Hi Everyone, (01)
The subject of Topic maps versus OWL is very important to work I am
currently doing. I am participating in a group that will be
standardizing a DOD taxonomy framework and we will need to choose a
representation format. Clearly, topic maps and OWL are the two front
With regard to taxonomies, topic maps seem to have an advantage in
simplicity, while OWL has the advantage in semantic validity. Also,
some of the semantic foundations are identical in that Topic maps do
support class/subclass associations. Unfortunately, the class modeling
in topic maps is very weak. Thus, one key judgement criteria is
"how important is robust class modeling to effective classification?" (03)
Topic maps rely mostly on name-based classification (and merging) while
OWL classes have robust properties, set theoretics and mapping.
I plan on working through these details to support a recommendation in
the next few weeks. Comments, suggestions and insights are welcome. (04)
Best wishes, (05)
- Mike (06)
Jack Park wrote on 1/1/2004, 12:24 PM: (07)
> Peter Yim wrote:
> >>> Are topic maps out of the running?
> >> Some say you need both Topic Maps and OWL, though I cannot understand
> >> why. In my mind OWL supersedes Topic Maps..
> Well, I can't let that one go uncommented. There was an unfortunate
> "boxing match" between two Erics, one from topic maps and one from RDF.
> It was held as a humorous interlude at Extreme Markup 2000. When both
> Erics came on stage, they both sang praises of the other's "camp".
> Unfortunately, that's not what the press picked up on. Thus it was that
> RDF and XTM became "at odds" with each other.
> In the end, no matter what is said and done, OWL, RDF, whatever, and XTM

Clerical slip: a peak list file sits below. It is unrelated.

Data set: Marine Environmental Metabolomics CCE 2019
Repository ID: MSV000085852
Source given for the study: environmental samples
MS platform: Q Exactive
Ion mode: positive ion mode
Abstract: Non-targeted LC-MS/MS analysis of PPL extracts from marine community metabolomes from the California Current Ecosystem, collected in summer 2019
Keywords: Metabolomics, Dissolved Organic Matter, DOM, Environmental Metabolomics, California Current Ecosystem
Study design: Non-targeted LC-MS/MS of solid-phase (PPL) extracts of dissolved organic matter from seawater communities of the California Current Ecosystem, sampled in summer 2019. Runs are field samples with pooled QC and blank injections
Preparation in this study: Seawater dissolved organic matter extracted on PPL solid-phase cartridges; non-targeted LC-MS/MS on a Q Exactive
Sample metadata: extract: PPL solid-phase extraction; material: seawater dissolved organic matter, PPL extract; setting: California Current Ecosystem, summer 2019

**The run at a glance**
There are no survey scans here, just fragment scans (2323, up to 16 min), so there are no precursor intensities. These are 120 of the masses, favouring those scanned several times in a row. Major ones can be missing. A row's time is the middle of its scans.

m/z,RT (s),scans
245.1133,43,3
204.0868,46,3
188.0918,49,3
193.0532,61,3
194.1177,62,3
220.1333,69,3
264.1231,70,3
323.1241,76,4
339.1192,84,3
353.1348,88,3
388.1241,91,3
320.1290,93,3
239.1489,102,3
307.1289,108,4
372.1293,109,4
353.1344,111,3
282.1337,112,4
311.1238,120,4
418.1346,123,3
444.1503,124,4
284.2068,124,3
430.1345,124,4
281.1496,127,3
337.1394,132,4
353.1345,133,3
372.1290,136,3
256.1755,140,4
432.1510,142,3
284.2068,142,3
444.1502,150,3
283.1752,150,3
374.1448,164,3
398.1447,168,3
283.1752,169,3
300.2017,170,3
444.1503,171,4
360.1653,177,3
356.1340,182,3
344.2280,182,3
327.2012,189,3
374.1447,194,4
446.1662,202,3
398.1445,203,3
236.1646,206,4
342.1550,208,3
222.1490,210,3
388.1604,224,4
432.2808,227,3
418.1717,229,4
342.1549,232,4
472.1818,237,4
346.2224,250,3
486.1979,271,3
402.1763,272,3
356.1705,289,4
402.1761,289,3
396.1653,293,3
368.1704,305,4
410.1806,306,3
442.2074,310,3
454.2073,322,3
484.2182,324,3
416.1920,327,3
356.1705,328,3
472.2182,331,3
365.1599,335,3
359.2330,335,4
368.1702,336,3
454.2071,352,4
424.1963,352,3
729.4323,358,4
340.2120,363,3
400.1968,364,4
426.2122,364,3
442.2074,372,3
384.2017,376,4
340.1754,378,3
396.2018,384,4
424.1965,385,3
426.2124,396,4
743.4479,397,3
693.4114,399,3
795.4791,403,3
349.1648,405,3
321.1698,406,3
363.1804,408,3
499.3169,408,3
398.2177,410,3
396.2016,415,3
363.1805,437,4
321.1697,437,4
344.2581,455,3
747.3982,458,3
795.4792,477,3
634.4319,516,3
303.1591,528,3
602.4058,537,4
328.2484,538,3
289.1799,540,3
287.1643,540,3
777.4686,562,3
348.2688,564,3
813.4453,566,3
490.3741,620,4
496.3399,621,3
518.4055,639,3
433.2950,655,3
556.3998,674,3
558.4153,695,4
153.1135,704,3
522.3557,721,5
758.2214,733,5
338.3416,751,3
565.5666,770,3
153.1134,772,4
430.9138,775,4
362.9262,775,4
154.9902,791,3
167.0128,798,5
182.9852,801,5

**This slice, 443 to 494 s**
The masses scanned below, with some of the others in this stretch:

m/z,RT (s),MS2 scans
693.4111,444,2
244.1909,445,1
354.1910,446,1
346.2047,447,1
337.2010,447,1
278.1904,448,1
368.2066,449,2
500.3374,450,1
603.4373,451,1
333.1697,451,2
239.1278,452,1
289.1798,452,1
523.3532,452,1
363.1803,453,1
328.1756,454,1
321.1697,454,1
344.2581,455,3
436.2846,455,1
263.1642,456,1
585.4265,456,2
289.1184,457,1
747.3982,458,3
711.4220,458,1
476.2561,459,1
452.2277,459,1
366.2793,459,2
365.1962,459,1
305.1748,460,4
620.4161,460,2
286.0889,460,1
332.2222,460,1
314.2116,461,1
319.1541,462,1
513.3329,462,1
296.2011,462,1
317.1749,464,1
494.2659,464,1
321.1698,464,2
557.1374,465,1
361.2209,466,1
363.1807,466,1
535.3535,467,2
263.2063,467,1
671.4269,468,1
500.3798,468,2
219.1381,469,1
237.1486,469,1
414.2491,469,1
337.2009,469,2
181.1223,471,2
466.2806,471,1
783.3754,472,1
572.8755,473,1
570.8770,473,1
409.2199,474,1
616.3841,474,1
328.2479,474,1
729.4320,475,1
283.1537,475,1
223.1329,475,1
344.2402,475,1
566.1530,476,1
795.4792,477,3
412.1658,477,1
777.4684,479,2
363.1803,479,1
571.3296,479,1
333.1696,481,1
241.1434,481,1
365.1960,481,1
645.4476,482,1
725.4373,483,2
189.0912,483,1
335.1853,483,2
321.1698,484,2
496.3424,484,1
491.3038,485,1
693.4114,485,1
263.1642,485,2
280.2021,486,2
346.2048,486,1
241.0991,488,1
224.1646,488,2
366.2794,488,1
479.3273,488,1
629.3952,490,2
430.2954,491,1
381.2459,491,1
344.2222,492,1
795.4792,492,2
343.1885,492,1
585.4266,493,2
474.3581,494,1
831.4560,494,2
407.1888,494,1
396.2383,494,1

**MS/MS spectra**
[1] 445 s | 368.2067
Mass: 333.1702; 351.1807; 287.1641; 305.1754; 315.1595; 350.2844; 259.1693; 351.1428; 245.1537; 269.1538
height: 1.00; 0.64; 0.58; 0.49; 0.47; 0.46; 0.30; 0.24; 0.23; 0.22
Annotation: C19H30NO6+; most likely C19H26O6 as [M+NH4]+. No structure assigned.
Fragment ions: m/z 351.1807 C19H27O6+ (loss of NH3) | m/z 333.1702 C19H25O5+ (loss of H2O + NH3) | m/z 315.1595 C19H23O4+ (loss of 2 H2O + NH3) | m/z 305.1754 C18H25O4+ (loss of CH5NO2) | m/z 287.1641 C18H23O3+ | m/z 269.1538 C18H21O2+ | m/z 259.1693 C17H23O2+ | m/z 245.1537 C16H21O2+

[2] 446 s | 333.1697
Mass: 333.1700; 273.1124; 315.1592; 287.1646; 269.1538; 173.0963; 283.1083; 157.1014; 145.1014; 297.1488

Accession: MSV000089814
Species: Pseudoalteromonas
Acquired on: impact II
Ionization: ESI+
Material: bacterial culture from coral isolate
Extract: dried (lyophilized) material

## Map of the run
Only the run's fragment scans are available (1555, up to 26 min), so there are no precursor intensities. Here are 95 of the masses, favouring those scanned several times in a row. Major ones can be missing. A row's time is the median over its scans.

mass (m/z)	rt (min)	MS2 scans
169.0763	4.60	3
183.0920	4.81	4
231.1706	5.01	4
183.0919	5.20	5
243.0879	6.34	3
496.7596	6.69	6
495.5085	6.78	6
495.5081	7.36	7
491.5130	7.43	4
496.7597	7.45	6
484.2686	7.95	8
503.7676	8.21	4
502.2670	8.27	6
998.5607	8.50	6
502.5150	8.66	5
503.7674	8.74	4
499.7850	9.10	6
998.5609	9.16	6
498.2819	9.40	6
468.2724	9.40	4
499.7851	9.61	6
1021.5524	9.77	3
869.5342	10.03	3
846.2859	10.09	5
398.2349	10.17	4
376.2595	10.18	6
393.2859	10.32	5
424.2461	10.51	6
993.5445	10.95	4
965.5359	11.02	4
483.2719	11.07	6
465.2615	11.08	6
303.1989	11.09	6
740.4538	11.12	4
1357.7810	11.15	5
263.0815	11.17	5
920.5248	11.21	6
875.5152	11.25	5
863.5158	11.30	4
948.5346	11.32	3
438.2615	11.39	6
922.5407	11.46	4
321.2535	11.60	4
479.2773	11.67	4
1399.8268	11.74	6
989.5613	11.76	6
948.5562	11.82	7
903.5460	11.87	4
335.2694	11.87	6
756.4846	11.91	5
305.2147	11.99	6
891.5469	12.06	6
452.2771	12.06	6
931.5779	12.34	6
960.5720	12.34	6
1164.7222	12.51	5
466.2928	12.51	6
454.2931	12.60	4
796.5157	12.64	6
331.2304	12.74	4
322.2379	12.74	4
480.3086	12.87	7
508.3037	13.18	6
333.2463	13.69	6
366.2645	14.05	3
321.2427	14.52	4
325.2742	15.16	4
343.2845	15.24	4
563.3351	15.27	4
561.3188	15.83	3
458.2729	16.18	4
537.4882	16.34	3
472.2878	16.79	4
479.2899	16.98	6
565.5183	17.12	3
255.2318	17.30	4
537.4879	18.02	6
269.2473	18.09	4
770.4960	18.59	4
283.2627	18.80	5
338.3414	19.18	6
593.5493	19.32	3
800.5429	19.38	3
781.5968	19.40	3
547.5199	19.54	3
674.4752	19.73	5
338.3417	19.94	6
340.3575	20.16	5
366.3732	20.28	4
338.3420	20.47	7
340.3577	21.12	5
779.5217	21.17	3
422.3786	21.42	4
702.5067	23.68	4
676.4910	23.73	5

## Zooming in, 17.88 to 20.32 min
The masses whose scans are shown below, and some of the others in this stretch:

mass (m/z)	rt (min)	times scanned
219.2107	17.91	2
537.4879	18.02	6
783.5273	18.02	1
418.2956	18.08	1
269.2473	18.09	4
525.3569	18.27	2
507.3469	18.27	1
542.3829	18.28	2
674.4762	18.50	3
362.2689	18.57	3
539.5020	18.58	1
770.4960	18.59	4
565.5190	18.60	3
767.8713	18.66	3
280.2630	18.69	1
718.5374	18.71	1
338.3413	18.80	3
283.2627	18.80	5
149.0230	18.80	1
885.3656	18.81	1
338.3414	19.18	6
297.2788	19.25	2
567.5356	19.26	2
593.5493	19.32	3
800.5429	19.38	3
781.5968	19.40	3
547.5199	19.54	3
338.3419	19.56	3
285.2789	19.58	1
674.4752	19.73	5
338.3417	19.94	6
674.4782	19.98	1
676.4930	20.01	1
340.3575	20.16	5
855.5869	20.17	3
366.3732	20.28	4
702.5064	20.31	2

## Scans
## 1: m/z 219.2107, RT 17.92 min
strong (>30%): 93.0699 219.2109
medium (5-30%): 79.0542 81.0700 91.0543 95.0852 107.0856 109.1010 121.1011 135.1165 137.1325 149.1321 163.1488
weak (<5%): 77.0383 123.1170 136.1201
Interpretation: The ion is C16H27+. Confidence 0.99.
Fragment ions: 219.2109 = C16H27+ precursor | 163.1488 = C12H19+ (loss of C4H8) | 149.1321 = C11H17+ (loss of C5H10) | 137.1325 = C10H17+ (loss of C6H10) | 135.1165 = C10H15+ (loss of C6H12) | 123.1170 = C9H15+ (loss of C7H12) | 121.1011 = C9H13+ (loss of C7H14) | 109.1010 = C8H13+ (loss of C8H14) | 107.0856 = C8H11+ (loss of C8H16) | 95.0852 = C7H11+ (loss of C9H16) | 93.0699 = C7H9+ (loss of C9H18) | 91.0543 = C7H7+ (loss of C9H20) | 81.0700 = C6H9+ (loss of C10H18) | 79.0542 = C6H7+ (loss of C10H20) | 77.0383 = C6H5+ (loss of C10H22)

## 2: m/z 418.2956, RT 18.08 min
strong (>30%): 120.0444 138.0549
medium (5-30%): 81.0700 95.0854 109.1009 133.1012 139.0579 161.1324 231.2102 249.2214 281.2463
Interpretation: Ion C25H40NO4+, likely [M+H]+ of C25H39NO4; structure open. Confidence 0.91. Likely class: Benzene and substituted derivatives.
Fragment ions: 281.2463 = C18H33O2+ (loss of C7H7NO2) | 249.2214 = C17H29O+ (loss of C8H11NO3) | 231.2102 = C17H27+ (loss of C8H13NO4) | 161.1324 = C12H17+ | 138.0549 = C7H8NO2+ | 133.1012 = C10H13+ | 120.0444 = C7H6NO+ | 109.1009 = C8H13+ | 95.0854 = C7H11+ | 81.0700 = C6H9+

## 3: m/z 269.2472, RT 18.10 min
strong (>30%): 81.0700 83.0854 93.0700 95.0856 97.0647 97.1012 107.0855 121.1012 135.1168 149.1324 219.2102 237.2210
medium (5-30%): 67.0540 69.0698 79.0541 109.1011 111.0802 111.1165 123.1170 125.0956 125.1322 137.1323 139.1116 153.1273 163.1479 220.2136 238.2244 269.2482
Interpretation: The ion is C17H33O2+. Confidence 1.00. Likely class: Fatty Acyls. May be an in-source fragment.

> or HyTM (sgml topic maps, the original ISO 13250 dtd) are serializations
> with which you can ship information around and have it arrive in a
> decypherable form at the other end of whatever wire is used. At the same
> time, each brings to the table some manner of underlying process model
> and semantics. XTM, for instance, makes a minimalist ontological
> committment to objects necessary to capture topics, which are known as
> "the place you go to find out everything that is knowable about a
> particular subject" and a subject is "anything you can talk about." The
> topic maps underlying process model simply dicates that if two topics
> are about the same subject, they must be merged. AFIK, OWL doesn't
> require such processing. I would therefore respectfully submit that, if
> you happen to need the organizational power that comes with topic maps,
> no matter how you construct them (yup, they have been written in OWL),
> then you must give due consideration to the one process requirement that
> makes topic maps what they are: you must merge objects which talk about
> the same subject. I therefore don't think that anything out there today
> has superseded topic maps.
> In the end, there are ways to construct ontologies such that they are,
> by default, topic maps, and nobody needs to know you did that.
> 2004 is shaping up quite nicely already!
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Michael C. Daconta
Chief Scientist, APG McDonald Bradley, Inc.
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